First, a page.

The worst thing you can say about her is that she was once your friend.

Perceiving that you stood side-by-side, you courted battle fighting the giants, while she secretly cheered for them to win.

On the last night you invited her into your home, you welcomed her to sit at your table, to eat, to talk of life. Recounting your adventures together would make for a feast, but she would only taste bitterness.

On that last night as the conversation dwindled in the air until there was only the sound of forks and knives clinking on empty plates, she began to tell you the story of the frog and the scorpion. The Great Adventure of the Scorpion and the Frog, she called it. You felt something there, in between the words.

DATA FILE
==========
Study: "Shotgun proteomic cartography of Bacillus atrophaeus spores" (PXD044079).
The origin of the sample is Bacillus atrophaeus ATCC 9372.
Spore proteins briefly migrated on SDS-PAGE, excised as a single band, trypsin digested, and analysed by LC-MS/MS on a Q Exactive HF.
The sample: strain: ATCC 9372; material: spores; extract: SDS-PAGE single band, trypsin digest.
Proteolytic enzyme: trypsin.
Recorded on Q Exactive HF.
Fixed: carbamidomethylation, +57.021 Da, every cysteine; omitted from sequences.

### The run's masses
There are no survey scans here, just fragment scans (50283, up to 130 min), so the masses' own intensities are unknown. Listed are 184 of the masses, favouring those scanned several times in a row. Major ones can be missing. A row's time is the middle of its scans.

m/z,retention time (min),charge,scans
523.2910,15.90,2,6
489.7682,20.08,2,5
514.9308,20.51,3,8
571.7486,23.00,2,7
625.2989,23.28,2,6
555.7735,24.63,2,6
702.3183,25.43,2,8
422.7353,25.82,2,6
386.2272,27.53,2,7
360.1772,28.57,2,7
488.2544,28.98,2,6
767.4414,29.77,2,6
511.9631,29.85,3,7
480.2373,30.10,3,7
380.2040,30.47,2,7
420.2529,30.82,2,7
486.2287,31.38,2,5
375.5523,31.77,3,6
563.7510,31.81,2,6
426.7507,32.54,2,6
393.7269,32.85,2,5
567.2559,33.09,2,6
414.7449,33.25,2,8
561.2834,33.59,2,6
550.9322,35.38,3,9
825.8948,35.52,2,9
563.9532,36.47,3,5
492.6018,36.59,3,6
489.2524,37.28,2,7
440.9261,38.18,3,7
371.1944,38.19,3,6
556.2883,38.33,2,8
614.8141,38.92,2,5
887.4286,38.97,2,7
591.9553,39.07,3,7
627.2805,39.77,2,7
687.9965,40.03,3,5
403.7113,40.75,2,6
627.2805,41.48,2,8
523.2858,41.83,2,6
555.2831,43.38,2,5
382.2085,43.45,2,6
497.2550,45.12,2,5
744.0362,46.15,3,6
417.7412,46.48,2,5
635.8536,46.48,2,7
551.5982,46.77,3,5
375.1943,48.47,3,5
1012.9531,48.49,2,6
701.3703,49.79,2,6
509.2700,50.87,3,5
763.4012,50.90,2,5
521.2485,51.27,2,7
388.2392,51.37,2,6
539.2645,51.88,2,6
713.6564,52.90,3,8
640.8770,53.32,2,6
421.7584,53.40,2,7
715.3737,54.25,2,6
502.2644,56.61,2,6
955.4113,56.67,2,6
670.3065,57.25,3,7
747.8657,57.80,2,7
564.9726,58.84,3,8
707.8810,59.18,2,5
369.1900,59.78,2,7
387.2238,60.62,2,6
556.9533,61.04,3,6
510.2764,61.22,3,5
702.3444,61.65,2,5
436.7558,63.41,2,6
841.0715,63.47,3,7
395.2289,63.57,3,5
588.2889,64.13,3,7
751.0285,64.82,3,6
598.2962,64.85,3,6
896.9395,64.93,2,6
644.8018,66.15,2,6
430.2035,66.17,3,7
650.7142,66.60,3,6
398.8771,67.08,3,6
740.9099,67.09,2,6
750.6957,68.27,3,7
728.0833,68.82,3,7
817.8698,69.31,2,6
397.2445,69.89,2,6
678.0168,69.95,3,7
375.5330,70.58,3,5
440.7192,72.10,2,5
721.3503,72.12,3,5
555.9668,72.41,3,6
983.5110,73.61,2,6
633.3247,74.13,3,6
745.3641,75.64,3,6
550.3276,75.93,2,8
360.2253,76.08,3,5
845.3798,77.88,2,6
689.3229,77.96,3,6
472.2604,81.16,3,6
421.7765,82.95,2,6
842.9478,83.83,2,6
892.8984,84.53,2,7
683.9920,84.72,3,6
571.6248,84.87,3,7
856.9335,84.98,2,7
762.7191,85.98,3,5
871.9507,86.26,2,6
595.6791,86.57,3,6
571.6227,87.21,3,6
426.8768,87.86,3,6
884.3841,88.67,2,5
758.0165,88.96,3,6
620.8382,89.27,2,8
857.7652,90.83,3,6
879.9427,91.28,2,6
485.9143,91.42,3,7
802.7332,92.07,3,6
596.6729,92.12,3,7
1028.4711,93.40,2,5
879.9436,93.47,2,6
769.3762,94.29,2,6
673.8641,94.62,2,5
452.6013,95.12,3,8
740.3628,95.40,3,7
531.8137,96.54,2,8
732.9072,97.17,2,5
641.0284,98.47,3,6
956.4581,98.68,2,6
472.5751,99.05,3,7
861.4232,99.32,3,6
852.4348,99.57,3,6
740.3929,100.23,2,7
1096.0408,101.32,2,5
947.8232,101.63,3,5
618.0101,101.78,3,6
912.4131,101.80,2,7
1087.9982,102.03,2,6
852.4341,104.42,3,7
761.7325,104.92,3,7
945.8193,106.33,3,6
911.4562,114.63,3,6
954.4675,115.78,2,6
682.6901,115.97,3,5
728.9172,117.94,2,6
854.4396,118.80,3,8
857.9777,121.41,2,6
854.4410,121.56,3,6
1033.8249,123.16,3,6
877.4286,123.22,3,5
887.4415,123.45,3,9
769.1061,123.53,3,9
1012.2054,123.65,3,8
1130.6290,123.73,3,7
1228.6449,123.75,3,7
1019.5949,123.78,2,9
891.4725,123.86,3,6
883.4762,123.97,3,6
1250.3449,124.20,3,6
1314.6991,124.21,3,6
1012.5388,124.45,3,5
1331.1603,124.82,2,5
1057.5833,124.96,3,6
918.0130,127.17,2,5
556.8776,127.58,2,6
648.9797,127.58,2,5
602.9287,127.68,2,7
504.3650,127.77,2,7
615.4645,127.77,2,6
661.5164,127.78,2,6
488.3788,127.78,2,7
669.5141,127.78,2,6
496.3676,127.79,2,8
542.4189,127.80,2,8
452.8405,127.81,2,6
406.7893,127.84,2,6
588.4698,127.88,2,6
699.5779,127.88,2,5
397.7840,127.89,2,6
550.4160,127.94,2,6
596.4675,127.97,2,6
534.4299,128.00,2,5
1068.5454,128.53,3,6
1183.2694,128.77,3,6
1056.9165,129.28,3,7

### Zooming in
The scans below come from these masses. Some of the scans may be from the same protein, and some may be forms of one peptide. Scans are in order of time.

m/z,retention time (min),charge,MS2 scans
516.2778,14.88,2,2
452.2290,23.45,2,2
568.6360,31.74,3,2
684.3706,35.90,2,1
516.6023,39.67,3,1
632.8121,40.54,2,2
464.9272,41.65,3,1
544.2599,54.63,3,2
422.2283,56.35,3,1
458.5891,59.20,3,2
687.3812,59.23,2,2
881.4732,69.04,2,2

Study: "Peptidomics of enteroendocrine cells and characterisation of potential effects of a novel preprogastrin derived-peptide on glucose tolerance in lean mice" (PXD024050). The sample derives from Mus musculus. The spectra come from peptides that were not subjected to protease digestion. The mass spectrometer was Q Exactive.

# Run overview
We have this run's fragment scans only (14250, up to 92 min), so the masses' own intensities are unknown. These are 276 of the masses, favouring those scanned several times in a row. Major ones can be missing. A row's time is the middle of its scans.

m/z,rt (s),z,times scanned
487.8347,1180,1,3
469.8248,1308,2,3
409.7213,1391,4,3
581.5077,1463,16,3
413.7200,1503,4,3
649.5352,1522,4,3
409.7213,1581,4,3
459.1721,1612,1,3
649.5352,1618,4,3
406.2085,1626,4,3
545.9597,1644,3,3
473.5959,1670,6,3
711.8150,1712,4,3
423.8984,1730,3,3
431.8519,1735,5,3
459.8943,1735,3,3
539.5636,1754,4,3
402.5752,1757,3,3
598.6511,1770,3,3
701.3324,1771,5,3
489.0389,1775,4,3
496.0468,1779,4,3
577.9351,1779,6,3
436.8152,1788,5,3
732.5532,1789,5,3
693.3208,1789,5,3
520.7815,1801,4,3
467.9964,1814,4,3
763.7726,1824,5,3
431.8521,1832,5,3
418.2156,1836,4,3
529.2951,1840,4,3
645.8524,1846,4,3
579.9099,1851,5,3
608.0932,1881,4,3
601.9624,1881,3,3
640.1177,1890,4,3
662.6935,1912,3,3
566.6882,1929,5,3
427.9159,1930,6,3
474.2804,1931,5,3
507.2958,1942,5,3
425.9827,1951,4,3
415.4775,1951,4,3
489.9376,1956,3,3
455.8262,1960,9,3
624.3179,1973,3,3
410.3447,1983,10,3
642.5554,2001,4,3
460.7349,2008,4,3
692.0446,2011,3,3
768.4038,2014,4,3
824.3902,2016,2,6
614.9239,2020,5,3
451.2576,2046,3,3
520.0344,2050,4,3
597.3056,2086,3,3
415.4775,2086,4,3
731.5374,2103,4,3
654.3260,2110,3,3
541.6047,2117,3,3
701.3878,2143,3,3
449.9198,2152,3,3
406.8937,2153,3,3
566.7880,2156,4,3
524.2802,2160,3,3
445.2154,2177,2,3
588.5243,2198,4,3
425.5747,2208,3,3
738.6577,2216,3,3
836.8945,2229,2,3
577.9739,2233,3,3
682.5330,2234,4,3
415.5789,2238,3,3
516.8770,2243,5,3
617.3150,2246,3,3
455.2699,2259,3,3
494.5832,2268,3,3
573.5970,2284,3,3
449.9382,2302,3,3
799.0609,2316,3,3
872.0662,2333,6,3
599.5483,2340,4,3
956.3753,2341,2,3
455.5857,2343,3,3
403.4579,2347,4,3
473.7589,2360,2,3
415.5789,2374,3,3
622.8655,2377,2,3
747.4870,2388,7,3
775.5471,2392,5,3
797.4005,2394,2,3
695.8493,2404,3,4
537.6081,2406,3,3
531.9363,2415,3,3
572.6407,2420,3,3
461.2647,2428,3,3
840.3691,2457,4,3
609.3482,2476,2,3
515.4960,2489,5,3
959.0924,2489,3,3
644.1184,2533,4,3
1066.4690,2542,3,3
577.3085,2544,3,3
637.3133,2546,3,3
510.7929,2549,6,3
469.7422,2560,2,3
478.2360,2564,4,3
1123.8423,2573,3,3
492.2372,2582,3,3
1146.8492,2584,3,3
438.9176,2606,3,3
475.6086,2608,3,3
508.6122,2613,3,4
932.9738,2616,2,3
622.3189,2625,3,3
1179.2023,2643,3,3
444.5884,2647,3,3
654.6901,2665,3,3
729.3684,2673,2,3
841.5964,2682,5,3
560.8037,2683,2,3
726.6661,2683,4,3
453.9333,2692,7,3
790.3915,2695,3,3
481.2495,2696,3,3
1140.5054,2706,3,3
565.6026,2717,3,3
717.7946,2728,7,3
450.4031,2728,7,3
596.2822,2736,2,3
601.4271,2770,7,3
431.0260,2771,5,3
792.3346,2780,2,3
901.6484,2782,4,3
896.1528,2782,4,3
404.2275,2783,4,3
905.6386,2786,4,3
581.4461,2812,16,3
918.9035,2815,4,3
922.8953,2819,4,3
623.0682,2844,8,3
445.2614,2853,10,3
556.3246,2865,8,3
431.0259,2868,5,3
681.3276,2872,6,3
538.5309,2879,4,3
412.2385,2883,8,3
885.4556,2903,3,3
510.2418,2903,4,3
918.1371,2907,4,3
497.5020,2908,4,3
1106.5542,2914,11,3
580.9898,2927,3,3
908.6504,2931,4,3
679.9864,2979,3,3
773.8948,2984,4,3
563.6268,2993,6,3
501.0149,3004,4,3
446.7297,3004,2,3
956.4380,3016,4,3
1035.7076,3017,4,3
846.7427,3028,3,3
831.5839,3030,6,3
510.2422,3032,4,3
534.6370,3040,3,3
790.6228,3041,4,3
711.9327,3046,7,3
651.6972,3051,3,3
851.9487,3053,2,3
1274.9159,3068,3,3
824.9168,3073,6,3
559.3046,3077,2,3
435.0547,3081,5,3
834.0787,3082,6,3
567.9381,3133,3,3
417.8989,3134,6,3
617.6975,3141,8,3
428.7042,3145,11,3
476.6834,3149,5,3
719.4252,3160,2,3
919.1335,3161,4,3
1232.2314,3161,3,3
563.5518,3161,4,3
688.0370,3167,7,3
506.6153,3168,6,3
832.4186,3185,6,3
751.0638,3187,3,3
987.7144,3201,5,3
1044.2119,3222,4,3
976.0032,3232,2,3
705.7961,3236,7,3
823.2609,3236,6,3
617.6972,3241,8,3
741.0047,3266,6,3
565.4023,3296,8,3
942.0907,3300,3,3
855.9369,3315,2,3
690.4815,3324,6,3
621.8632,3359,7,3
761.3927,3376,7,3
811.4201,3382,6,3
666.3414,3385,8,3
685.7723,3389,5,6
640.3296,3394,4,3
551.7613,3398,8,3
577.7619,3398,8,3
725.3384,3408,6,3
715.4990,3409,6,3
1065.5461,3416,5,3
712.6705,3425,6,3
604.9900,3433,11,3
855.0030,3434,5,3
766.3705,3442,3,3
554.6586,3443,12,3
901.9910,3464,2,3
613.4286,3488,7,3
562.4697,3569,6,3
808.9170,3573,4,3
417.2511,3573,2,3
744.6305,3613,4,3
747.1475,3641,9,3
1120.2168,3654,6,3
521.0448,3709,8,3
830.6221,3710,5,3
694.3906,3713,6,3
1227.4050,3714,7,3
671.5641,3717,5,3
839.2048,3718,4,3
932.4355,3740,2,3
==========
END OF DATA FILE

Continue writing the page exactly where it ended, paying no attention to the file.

Her voice carried on as you cleared the empty plates. Stopping short of the ending, right as the two are about to reach the riverbank together, she paused with an air of great satisfaction. Placing the dishes in the sink, your back turned, “Well, what happened next?” you asked. But you knew what happened.

It was for only a moment that it stung; the knife piercing flesh, scraping bone, a finite point in the unraveling.

The worst of it would come as you lay on the floor. Consuming you, the inevitability of reality, the world for what it was swirling in emotions of shock and disbelief and giants that were nothing more than windmills, adventures that were charades, friendship and loyalty, and belief in things that could be and should have been breaking before actuality and frogs and scorpions. You always knew that scorpions existed. 


by Michelle Hanlon


Listed at Duotrope
Listed with Poets & Writers
CLMP Member
List with Art Deadline
Follow us on MagCloud